Brian Dames, the Eskom chief executive, and his outgoing finance director Paul O’Flaherty, talked up the power monopoly at the media briefing on the “interim integrated results presentation” for the six months to September at Megawatt Park in Johannesburg.

In the disclaimer it stated: “Certain statements in this presentation regarding Eskom’s business operations may constitute ‘forward-looking statements’. All statements other than statements of historical fact included in this presentation, including without limitation, those regarding the financial position, business strategy, management plans and objective for future operations of Eskom are forward-looking statements.”

Forward-looking statements were not intended to be “a guarantee” of future results, but instead constituted Eskom’s expectations based on reasonable assumptions. Forecasted financial information was based on certain material assumptions which included – but were not limited to – continued normal levels of operating performance and electricity demand in the distribution and transmission divisions and operational performance in the generation and primary energy divisions “consistent with historical levels and incremental capacity additions through the Group Capital division at investment levels and rates of return consistent with prior experience, as well as achievements of planned productivity improvements throughout the business activities”.

There were good, if wordy, warnings. “Eskom neither intends to nor assumes any obligation to update or revise any forward-looking statements, whether as a result of new information, future events or otherwise.”

One of the tables headlined “triple bottom line: financial highlights” stated that revenue was up to R73.3 billion in the six months to September. (2011 R63.9bn). At the same time electricity sales contracted by 2.9 percent. Sales were 110 766 GWh (2011: R114 043 GWh).

Despite the strong revenue run, net profit was down to R12.6bn. Despite all the talking up, these figures scream that there is something wrong somewhere in the business model. page 5


The theory behind the parliamentary portfolio system is wonderfully democratic. One of its great democratic purposes is to ensure that our elected representatives hold civil servants, who run our government institutions, to account. To this end the various portfolio committees haul in the top executives of government entities, such as Public Investment Corporation, SAA, Eskom and most recently the competition authorities, to explain how they are progressing citizens’ interests.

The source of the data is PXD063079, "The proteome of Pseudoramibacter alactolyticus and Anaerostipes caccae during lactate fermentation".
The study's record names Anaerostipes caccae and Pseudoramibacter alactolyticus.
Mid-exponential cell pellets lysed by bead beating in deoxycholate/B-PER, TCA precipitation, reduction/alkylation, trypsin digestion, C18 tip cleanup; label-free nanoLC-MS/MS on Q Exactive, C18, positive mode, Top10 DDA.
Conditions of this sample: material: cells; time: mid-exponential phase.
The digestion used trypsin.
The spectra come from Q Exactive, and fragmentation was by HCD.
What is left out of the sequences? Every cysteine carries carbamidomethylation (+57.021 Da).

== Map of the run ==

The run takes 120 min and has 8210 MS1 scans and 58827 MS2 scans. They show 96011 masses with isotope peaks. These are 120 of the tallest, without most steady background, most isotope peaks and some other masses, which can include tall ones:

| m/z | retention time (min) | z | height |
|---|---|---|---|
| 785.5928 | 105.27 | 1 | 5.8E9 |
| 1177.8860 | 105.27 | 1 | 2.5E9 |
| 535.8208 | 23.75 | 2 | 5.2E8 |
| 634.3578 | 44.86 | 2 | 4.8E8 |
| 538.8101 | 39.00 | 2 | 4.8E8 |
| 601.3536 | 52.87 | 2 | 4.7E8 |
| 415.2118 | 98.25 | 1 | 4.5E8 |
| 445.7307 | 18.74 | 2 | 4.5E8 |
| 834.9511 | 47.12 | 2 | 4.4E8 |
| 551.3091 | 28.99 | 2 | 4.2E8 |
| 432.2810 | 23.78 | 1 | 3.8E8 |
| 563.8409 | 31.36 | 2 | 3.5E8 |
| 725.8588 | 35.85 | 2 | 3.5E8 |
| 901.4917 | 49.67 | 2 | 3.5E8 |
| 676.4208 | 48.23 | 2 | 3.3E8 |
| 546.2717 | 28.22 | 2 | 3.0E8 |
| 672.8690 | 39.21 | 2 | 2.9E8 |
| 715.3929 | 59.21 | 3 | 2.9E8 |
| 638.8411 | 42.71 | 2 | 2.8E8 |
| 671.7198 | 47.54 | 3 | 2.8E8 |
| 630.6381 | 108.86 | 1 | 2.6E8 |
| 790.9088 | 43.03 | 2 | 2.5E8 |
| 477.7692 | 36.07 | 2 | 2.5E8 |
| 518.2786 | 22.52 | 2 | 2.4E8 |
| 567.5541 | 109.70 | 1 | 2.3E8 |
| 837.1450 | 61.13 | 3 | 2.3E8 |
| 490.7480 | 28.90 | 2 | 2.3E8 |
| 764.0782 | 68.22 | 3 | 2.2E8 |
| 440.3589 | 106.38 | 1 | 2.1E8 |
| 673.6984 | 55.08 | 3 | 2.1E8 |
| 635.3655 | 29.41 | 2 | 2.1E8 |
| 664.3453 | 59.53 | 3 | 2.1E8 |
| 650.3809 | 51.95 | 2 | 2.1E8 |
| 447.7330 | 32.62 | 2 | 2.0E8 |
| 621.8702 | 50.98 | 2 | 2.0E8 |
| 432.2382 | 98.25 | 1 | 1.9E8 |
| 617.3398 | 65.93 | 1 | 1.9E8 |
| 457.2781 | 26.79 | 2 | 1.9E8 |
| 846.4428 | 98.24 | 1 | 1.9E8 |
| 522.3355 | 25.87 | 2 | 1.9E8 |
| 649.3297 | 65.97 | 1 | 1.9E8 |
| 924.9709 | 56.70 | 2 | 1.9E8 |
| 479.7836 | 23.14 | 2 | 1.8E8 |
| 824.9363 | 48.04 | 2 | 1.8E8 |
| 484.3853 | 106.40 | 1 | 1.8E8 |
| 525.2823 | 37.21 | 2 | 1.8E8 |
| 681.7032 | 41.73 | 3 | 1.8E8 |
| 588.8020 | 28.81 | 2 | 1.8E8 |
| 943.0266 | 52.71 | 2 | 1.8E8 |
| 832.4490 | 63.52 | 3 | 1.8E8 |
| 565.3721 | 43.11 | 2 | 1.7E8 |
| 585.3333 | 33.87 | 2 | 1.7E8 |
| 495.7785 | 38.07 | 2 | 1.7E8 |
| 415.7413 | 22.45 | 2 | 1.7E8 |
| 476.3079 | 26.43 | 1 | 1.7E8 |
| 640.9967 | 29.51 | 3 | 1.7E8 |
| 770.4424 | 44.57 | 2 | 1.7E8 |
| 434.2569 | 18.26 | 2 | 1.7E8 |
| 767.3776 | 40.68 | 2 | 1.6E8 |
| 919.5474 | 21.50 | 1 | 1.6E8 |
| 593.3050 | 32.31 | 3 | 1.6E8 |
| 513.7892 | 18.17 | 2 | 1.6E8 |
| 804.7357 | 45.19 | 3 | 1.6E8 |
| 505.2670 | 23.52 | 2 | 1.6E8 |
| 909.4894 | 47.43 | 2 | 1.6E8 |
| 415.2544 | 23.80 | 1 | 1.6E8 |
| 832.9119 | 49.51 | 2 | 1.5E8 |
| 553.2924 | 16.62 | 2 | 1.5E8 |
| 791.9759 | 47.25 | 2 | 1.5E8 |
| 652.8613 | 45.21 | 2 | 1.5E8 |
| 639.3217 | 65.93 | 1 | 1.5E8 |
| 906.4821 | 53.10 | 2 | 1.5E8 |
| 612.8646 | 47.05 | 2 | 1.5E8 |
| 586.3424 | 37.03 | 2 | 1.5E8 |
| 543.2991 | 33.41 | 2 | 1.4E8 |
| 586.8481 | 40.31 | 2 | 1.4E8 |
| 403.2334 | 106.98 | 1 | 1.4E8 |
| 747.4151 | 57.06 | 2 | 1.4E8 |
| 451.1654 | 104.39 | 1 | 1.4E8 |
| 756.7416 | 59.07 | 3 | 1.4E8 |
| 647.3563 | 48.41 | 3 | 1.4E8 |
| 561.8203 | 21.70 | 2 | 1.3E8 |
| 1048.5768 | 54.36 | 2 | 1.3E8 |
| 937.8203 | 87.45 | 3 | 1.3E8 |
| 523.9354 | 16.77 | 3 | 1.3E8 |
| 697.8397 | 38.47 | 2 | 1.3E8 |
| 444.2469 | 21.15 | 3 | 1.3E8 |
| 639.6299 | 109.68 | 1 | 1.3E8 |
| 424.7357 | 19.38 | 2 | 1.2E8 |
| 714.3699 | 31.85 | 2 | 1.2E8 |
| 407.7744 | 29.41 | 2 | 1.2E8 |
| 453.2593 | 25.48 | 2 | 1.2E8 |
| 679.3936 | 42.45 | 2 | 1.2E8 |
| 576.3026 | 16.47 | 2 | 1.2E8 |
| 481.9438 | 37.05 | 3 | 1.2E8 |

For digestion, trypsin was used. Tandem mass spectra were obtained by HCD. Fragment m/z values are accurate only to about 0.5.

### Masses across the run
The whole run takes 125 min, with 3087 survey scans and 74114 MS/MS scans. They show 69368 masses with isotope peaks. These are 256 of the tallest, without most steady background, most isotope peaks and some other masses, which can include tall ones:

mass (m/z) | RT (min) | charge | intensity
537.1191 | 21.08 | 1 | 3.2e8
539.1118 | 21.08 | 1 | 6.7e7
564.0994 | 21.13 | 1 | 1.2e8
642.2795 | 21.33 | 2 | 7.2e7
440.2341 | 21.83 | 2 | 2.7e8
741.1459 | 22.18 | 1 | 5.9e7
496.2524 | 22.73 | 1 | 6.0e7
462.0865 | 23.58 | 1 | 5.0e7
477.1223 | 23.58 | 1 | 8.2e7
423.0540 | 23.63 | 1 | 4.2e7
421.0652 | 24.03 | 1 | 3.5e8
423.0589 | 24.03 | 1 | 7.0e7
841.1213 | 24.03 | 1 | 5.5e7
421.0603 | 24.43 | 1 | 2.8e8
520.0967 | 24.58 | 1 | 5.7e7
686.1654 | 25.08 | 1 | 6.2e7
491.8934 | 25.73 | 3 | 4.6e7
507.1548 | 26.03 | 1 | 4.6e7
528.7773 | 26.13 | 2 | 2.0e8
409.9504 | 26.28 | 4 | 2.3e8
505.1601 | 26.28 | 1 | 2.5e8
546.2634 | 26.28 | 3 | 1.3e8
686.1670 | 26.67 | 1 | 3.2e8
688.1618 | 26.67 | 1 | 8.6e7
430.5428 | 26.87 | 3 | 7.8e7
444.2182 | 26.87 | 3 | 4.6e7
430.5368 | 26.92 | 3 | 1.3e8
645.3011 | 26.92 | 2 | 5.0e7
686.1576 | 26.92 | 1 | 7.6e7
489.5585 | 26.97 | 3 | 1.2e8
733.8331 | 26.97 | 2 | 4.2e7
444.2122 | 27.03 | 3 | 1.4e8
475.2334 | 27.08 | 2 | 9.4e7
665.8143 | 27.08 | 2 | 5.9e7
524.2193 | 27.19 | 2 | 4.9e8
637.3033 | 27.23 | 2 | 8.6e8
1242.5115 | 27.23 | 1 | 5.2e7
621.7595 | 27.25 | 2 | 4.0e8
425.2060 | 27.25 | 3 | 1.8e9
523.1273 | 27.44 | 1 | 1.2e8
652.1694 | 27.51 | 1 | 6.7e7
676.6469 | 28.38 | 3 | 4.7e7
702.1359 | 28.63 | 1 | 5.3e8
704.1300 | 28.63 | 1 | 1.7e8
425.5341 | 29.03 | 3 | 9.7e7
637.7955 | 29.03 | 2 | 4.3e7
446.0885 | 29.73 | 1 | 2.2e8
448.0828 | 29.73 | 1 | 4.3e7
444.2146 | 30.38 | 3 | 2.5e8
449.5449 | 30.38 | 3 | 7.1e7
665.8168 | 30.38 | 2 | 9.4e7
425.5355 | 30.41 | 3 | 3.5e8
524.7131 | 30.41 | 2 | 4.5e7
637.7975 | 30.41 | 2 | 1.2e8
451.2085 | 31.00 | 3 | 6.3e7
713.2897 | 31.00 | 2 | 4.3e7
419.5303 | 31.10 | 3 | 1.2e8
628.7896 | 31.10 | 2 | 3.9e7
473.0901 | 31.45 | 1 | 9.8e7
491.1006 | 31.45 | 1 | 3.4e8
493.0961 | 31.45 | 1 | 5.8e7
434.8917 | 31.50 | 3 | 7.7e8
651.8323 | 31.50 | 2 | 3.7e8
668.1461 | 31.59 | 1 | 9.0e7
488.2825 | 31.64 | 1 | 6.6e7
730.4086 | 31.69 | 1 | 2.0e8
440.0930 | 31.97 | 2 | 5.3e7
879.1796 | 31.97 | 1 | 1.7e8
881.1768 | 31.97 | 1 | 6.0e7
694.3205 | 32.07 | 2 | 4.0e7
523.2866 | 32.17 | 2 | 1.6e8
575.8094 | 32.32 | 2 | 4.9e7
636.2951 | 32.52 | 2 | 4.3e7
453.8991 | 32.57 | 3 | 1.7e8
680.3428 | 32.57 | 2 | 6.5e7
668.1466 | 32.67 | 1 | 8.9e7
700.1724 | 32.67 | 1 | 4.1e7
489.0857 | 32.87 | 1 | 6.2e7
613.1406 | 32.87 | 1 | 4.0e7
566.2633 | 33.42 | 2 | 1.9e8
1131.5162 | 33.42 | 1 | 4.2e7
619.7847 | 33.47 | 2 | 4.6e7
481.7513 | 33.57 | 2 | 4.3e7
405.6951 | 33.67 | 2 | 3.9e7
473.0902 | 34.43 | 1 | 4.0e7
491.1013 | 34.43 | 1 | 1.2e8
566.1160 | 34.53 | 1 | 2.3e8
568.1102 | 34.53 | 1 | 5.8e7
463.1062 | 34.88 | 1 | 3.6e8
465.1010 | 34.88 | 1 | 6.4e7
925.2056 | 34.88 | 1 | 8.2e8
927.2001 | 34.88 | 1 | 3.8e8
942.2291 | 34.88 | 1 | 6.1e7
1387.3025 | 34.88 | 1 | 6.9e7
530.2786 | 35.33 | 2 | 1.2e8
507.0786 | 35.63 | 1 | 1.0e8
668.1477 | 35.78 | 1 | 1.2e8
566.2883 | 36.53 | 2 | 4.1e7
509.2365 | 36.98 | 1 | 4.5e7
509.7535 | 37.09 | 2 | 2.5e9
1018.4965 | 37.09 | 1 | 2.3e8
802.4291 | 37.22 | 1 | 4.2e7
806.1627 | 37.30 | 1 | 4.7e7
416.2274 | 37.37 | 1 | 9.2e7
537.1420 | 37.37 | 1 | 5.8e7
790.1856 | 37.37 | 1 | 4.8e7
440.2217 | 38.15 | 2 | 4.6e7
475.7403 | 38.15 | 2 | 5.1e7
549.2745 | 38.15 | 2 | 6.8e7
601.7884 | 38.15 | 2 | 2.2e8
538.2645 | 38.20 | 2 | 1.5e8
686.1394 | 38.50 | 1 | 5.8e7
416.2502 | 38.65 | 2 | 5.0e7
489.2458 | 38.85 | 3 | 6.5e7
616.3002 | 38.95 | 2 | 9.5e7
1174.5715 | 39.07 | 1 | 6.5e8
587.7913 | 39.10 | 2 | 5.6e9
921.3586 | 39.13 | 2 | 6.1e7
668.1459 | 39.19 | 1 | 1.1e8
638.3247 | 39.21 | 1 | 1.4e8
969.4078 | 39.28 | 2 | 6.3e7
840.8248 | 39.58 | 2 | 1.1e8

However, the problem is that in practice members of the portfolio committees are as obviously overworked as the rest of us and often don’t have the time to do the preparation necessary to make these presentations as effective as they should be.

This week's presentation by the competition authorities to the Economic Development Department’s portfolio committee was a case in point. Much of the usual old ground was covered relating to job creation and employee development and there was the usual political grandstanding as members of the different parties used up much valuable time asking long-winded questions, some of which had already been asked or which demonstrated poor preparation.

Because there was no effective chairing of the presentation much time was wasted, to the extent that only the Competition Commission had time to make a presentation and the tribunal will have to schlepp back to Cape Town again next year.

On the matter of SAA’s state-owned status and its R5 billion guarantee seeming to justify a competition investigation, the commission was at pains to explain to the portfolio committee members, none of whom made any reference to predatory pricing, that being state-owned or receiving a guarantee did not lead to a presumption of anti-competitive behaviour nor automatically justify an investigation.


It would be the battle of the brands as Tiger Brands focuses more on renovating its core brands while keeping an eye on new competition from Rainbow Chicken and Foodcorp’s latest deal.

Last week Rainbow Chicken, which competes with Tiger Brands in the supply of chilled and processed meat, announced its R1 billion acquisition of a 64.2 percent stake in Foodcorp.

Yes it is true, Foodcorp, which owns brands such as Yum Yum peanut butter, Ouma Rusks, Pieman’s meat pies and Bobtail and Dogmor pet food, is a small player against Tiger Brands.

Although the Tiger Brands’ chief executive, Peter Matlare, tried to play the deal’s impact down yesterday, he did admit that it would intensify competition in the food manufacturing sector.

“Foodcorp has always been our competitor, as well as Rainbow Chicken in the chilled foods segment.”

I guess Matlare has nothing to worry about as Tiger Brands is indeed the conglomerate of brands in South Africa.

The company has more than three or four brands each of the following segments: milling and baking, home, personal care and baby products, snacks and treats, beverages and groceries.

Some of its products are popular among South Africans such as Tastic Rice and Black Cat peanut butter.

If I recall the words of Rainbow Chicken’s chief executive Miles Dally, the deal was mainly to add more brands into the company’s basket.

But, more importantly, was Dally’s hunger for brands and his contribution to the Rainbow Chicken polony and other chilled chicken products which have stolen a market share from Tiger Brands. So the Tiger better keep a sharp eye on the Chicken. page 3

Edited by Peter DeIonno. With contributions from Donwald Pressly, Ann Crotty and Nompumelelo Magwaza.